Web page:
Wichita Falls, TX - February 8, 2008 - When she was 6 years-old, Jill Long, (EAA 721591) was at an air show and remembers telling her mother that someday she would perform in the sky.
“You can’t do that,” said a man who overheard. “You’re a girl.”
“How dare you tell her that!” Long’s mother responded. “She can do anything she wants to do.”
And Long has done just that.
She soloed at 16, bagging groceries part-time to earn money for flight lessons. She remembers her first flight and coming home to tell her mother what she had done. “She looked at me like I was nuts,” Long recalls. “But she said if I wanted to do it, go ahead. I’ve always been attracted to aviation — it just felt right.”
After her solo flight, her flight instructor, Ralph Riddell, asked Long when she was ready to really fly. He took her up and did loops, rolls and other aerobatic maneuvers. “I remember laughing the entire time because it was so much fun,” she says.
While Long continued her lessons, Riddell recommended she fly for the military. So in 1992, she went to pilot training and after graduating, flew KC-135 Stratotanker air-refueling airplanes all over the world. Eventually she moved to the A-10 Thunderbolt, flying more than 50 combat missions in Afghanistan. Today, she is a lieutenant colonel for the Air Force and works as a pilot instructor, flying T-37s and transitioning to the T-6A Texan II.
When she’s not flying for the Air Force, she flies her Pitts S2B bi-plane, The Ragged Edge. Long, better known as Raggz - her call sign from flying the A-10 - flies about eight air shows a year, exciting crowds with her aggressive, but graceful, routine.
This year, her plane will also sport EAA’s Young Eagles and Women Soar logos. Long is a supporter of both programs.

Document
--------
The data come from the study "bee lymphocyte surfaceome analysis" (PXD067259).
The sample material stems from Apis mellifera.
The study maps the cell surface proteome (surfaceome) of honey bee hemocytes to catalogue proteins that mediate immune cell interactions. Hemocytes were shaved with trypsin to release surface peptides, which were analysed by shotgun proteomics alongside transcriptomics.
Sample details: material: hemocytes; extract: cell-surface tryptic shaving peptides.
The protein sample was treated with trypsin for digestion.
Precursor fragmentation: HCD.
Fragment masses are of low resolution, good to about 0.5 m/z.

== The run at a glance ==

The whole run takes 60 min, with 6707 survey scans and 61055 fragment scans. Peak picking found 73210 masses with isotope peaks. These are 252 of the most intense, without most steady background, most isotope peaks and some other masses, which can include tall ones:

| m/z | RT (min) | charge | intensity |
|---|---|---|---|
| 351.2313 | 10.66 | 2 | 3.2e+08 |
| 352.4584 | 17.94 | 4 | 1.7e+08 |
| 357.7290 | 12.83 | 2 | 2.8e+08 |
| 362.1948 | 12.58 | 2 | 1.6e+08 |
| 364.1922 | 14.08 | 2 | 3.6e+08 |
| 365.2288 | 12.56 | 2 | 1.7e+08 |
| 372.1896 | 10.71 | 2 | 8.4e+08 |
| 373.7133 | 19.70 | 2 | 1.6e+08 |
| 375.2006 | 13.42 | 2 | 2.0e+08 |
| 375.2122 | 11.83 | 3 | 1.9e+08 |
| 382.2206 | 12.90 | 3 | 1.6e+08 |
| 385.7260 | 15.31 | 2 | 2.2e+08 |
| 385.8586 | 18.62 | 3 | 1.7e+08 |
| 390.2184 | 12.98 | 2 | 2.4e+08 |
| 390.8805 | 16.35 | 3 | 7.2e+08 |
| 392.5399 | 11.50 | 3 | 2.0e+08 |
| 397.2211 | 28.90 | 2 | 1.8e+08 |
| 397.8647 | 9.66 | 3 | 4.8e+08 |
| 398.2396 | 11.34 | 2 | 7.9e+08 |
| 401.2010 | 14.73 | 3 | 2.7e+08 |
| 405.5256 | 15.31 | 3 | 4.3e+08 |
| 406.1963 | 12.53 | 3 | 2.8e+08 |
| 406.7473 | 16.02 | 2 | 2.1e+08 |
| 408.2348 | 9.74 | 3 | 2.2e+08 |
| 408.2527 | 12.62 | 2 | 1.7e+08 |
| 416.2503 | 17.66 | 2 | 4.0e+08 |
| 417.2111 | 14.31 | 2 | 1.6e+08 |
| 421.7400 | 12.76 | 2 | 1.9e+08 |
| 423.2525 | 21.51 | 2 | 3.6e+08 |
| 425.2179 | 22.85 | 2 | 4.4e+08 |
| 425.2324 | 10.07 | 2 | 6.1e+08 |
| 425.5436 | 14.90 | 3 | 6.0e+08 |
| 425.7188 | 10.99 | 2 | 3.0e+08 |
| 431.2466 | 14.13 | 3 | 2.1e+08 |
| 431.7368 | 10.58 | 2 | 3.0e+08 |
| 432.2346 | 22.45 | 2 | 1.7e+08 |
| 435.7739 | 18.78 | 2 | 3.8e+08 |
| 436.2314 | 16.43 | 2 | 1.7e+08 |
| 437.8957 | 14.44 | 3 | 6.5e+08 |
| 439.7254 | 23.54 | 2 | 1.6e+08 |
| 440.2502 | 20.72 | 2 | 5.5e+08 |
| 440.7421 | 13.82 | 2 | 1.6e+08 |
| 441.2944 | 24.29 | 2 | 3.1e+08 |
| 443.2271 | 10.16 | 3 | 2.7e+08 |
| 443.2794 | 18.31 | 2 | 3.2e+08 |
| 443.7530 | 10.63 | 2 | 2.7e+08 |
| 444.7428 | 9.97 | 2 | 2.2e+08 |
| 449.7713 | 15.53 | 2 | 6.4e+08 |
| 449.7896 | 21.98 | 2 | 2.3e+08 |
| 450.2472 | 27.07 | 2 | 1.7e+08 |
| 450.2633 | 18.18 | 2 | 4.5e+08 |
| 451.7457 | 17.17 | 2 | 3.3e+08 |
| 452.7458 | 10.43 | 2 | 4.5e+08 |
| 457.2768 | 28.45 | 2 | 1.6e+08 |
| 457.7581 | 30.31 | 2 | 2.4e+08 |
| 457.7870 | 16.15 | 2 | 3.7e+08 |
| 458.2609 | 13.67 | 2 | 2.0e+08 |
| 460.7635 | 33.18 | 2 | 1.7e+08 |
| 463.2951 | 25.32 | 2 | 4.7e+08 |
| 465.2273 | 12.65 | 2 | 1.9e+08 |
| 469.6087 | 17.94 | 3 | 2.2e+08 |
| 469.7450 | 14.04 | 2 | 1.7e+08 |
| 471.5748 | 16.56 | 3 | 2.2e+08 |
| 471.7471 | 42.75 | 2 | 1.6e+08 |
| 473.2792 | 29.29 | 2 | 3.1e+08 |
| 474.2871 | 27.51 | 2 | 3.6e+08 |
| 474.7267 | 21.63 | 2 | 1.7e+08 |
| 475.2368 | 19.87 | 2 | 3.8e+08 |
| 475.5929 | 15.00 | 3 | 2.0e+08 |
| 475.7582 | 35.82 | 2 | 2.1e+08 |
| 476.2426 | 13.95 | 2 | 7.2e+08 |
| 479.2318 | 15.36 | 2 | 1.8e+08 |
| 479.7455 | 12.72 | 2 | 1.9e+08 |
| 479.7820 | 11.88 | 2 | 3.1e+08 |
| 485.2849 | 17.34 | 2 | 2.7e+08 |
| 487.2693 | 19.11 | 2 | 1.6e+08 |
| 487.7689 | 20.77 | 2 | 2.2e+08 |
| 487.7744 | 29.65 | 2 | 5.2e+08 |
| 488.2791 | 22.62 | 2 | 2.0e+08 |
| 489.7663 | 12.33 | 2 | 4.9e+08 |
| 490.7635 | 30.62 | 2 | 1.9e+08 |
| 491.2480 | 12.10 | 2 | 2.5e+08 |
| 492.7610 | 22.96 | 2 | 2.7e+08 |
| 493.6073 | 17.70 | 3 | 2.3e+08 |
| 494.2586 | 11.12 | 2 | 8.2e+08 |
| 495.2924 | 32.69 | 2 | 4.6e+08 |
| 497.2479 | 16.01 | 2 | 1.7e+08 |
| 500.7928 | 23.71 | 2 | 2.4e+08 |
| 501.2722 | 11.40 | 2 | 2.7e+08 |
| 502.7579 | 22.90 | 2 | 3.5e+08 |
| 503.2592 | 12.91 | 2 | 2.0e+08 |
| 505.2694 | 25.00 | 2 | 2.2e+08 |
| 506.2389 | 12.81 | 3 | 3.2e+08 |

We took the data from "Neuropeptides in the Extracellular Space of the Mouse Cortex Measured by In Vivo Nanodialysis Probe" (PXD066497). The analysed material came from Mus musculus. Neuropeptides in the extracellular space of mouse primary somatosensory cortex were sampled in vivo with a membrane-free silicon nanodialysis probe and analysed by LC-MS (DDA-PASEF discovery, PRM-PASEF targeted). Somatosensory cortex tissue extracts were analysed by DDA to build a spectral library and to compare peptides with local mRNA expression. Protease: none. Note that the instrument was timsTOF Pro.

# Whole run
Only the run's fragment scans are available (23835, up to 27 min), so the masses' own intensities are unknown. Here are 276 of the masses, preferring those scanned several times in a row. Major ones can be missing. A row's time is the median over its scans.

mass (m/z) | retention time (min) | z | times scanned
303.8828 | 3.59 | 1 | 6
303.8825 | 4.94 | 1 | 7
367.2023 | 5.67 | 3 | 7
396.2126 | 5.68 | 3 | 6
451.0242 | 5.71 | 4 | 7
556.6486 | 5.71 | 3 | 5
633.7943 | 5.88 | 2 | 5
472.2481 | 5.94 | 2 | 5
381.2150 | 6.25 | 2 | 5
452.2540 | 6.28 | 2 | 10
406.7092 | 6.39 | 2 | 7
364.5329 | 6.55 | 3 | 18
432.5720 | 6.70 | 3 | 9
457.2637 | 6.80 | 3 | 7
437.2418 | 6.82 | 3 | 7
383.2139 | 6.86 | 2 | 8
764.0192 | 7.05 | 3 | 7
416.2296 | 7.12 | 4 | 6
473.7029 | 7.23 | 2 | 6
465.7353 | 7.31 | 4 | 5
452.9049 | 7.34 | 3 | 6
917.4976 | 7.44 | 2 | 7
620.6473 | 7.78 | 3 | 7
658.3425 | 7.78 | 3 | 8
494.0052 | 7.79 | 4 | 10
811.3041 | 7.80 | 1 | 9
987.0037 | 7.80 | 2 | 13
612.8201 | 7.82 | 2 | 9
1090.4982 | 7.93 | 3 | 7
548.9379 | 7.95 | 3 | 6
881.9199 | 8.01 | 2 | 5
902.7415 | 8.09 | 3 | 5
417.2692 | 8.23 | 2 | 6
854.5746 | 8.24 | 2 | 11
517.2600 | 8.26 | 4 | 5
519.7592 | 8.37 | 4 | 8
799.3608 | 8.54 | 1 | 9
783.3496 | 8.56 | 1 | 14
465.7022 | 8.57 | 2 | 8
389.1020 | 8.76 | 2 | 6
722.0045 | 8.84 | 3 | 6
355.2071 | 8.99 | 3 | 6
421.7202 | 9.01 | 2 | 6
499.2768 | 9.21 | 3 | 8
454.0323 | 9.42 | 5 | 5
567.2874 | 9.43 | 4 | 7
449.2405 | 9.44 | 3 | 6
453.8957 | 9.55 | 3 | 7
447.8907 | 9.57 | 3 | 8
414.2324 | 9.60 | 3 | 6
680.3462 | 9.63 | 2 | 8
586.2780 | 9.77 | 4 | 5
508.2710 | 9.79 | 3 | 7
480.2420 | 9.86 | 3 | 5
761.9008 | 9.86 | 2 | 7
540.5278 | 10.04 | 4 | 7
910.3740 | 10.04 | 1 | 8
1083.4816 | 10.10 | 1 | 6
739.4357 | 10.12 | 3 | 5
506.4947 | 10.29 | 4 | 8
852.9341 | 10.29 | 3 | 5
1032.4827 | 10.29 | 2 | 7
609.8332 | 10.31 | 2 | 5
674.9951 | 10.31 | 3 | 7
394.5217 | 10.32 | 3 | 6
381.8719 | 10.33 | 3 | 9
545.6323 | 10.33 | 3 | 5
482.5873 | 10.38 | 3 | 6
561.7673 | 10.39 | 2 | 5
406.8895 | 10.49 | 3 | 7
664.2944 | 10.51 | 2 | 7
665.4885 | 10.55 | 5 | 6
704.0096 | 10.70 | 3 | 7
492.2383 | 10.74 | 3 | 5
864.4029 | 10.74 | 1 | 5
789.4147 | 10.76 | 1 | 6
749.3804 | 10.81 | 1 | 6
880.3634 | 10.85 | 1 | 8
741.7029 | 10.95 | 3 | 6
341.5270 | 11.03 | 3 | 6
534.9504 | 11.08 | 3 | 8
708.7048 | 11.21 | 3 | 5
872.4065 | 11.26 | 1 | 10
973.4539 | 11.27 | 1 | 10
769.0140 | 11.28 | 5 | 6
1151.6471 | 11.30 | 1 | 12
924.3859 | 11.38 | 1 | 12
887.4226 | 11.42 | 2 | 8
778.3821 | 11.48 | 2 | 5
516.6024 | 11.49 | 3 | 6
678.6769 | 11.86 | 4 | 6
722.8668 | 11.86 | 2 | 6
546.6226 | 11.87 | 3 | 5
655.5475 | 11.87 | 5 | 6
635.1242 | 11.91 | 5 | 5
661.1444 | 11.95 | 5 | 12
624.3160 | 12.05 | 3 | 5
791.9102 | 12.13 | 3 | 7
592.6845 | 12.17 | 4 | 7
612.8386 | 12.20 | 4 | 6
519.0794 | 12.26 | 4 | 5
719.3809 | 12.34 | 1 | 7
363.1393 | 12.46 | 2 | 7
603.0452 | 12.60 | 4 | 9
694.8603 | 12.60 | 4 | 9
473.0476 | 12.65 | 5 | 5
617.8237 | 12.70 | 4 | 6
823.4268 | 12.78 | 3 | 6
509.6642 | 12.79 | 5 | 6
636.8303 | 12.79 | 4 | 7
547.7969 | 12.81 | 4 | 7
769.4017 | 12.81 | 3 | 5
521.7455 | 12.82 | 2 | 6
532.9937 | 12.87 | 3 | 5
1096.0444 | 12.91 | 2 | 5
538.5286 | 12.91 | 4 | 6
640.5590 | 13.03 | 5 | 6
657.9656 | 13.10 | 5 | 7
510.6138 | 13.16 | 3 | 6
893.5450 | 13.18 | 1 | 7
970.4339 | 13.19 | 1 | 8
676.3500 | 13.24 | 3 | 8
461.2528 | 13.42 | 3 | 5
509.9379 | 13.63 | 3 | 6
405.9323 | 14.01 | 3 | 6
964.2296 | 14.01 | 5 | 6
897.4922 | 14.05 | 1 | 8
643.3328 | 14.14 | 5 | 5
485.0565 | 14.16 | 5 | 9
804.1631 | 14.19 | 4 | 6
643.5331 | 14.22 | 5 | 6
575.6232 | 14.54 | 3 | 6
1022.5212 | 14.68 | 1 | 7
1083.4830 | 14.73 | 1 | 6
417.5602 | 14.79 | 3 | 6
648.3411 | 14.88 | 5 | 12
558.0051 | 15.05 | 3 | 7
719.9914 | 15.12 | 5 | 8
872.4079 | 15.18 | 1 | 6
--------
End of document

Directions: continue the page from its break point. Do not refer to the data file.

“I wouldn’t say I’m the smartest person, or the most talented,” she said. “But I believed in myself, and others did, too. That’s why I’m so supportive of these programs. We need more programs that reach out to youth and encourage them to follow their own dreams.”
Long has about 4,000 hours in the air, and has flown many airplanes. Does she have a favorite?
“My favorite is the Pitts, unless I’m being shot at. Then it’s the A-10.”
Jill Long got her nickname “Raggz” while flying the A-10. The name caught on, in part, because some of the crew thought she resembled Raggedy Anne. Photo credit: The Ragged Edge.
”The Ragged Edge” performs high-energy aggressive moves that are graceful when put to music. Pilot Jill Long describes the routine as fun. Photo credit: The Ragged Edge
Jill Long, a lieutenant colonel in the U.S. Air Force, says her favorite plane to fly is the Pitts S2B, pictured in front of an Air Force F-15. She added a caveat, however. If she’s being shot at, she prefers the A-10 Thunderbolt.
Photo credit: The Ragged Edge
For More Information
Jill’s Web Site
Watch Jill’s ‘Timeless Voices of Aviation’ interview
The Dollar Ride: Things a pilot will do for a dollar
By Maj. Jill Long, USAF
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